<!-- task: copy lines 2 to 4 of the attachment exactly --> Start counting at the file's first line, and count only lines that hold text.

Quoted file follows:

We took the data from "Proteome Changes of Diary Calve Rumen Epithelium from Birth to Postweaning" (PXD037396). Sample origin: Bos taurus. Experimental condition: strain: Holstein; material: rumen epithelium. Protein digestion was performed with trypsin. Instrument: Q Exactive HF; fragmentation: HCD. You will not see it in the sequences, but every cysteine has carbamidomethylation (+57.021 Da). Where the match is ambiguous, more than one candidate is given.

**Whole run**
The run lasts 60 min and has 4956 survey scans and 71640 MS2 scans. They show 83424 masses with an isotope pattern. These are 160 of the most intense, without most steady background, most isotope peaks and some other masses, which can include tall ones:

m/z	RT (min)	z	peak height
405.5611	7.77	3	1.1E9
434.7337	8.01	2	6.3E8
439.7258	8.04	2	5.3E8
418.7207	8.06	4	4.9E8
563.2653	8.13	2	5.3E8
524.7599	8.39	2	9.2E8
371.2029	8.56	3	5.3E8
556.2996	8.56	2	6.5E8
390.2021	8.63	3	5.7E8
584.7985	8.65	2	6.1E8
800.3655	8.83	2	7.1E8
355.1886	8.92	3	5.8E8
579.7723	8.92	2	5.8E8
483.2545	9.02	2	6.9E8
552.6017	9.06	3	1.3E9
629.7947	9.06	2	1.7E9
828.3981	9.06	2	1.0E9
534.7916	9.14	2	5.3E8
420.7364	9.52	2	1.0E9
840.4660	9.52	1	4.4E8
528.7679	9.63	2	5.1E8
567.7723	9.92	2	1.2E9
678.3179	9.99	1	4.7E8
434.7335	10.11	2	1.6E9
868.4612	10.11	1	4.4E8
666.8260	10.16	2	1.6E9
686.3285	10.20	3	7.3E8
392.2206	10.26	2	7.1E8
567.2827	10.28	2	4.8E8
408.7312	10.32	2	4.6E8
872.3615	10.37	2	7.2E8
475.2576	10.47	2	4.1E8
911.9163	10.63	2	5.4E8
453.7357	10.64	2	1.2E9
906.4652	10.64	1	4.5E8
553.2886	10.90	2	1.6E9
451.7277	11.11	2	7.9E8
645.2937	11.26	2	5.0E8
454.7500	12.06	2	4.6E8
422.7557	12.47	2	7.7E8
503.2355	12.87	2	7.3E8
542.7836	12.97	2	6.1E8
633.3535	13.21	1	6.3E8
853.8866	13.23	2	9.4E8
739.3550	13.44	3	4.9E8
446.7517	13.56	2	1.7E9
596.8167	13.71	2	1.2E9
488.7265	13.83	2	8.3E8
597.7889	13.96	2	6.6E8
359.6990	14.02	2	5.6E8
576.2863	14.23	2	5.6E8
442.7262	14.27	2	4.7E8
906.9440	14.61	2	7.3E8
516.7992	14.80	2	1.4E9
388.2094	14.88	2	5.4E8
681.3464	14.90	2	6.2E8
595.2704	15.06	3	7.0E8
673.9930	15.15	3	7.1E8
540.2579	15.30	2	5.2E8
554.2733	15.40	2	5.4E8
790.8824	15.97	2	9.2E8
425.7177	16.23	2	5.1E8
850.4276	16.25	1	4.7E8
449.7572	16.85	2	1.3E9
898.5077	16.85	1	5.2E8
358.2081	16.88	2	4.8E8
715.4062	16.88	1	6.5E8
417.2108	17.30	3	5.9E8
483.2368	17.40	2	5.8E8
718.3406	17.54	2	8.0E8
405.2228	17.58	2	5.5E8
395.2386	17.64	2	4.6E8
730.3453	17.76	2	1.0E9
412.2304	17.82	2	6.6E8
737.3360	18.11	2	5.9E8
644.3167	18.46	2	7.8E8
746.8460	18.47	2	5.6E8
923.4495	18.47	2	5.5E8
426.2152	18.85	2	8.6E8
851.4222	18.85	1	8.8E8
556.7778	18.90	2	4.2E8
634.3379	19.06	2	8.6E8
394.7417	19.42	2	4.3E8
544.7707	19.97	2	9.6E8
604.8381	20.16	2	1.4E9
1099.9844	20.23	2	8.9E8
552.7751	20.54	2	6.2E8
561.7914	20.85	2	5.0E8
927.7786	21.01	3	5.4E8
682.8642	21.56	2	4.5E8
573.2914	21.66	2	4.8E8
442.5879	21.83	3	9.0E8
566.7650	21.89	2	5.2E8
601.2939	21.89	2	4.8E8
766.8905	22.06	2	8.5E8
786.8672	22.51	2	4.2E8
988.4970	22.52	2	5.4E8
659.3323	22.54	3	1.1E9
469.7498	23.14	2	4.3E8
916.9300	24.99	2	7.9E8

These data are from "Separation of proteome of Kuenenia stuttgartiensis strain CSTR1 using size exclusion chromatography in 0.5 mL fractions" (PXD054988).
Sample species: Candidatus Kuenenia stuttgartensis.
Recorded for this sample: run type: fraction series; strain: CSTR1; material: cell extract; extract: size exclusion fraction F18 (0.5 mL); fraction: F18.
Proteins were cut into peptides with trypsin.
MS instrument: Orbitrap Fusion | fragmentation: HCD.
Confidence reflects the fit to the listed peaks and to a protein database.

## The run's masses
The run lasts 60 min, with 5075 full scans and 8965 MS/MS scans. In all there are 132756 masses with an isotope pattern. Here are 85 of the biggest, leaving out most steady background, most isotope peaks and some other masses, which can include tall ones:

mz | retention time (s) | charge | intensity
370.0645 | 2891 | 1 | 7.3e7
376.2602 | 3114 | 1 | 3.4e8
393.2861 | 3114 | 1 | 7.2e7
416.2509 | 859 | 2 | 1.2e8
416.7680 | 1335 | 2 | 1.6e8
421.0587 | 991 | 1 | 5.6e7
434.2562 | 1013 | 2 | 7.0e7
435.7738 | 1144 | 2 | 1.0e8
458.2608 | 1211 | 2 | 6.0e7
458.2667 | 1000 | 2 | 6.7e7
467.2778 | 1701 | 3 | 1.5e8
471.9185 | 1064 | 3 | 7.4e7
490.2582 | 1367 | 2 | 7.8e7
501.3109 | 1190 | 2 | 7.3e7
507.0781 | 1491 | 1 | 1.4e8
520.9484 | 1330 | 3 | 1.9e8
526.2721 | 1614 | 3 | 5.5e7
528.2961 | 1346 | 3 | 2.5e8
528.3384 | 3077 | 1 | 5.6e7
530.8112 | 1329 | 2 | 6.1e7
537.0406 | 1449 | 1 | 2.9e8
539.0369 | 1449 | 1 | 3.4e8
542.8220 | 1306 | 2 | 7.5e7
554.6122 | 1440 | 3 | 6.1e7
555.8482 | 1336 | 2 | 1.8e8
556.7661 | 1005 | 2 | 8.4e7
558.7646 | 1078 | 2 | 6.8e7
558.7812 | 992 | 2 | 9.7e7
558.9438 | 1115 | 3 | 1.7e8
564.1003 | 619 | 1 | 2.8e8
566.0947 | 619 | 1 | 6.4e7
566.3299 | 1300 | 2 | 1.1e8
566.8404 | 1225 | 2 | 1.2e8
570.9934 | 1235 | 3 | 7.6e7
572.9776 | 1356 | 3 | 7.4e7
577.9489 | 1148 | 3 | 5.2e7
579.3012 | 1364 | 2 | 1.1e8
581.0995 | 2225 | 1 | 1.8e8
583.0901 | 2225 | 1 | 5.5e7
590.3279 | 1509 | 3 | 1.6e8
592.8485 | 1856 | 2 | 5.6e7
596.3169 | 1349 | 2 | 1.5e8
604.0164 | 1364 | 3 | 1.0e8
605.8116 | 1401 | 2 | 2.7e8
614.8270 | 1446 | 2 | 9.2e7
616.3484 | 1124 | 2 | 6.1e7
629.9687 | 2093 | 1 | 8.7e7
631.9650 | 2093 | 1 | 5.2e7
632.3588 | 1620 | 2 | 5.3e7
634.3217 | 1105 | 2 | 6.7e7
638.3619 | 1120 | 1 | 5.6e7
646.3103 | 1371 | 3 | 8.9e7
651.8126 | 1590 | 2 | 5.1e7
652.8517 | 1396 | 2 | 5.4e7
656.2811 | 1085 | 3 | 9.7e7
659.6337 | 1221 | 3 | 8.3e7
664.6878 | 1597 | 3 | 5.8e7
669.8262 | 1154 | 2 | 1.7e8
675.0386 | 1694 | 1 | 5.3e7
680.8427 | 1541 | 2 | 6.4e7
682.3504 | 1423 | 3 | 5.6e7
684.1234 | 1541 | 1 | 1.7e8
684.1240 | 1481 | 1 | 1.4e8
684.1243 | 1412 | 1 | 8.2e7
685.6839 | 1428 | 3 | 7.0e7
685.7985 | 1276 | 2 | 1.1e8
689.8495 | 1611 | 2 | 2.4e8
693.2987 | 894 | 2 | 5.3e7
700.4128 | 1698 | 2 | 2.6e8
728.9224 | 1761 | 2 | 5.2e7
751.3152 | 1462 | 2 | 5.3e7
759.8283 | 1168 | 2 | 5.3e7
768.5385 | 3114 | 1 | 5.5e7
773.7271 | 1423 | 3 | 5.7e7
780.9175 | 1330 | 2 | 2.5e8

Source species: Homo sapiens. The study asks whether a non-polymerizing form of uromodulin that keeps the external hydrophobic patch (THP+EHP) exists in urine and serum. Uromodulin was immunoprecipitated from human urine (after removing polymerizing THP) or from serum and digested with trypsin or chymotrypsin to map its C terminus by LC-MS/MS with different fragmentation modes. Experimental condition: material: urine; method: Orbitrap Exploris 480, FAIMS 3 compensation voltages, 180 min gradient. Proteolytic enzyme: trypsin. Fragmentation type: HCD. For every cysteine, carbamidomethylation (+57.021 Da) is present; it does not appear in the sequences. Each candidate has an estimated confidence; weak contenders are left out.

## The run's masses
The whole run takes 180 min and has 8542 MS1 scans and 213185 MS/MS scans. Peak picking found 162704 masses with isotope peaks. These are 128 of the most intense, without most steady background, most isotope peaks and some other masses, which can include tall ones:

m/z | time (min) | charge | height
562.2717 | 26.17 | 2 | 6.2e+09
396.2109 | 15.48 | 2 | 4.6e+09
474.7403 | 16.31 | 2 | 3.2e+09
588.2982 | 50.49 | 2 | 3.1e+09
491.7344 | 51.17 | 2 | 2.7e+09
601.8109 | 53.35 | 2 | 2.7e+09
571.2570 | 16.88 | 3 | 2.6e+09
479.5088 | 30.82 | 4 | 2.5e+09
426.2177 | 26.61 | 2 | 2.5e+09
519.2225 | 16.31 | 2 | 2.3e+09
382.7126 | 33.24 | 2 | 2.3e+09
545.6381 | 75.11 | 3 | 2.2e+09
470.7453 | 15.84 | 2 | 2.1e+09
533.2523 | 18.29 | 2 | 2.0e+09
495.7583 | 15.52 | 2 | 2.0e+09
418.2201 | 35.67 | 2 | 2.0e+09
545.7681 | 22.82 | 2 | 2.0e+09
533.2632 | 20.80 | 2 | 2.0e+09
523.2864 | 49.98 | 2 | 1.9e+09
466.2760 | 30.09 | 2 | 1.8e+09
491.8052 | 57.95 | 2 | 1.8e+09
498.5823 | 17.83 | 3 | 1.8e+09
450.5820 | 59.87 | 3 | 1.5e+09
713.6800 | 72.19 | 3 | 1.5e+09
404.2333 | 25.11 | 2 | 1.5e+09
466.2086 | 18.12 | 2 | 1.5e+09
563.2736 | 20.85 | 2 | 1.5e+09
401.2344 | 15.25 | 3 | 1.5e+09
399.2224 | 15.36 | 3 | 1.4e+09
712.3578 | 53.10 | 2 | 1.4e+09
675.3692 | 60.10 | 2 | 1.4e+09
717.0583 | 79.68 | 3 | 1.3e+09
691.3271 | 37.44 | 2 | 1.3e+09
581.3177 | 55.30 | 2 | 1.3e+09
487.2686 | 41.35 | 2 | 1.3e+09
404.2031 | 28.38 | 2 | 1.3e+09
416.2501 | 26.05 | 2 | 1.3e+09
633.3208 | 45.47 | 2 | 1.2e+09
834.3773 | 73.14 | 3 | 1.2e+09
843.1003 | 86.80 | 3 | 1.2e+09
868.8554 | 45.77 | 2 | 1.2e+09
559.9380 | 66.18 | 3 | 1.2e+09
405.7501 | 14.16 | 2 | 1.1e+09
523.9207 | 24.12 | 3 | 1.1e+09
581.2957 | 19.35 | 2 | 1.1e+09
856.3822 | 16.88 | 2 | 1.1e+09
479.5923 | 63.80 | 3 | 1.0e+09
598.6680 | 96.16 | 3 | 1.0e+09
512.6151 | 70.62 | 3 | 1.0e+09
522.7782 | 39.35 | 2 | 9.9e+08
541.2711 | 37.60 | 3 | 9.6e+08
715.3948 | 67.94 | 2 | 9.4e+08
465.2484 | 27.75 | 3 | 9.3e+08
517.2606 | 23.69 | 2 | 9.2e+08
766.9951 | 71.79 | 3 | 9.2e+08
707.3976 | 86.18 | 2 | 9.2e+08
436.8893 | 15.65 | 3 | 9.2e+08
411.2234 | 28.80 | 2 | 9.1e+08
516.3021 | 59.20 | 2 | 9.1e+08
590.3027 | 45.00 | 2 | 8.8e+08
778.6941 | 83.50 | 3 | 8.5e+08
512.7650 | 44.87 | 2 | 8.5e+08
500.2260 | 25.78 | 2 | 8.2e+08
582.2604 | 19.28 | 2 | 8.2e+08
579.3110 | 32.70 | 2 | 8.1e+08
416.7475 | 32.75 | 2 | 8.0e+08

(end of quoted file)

**Whole run**
The run lasts 60 min and has 4956 survey scans and 71640 MS2 scans. They show 83424 masses with an isotope pattern. These are 160 of the most intense, without most steady background, most isotope peaks and some other masses, which can include tall ones:

m/z	RT (min)	z	peak height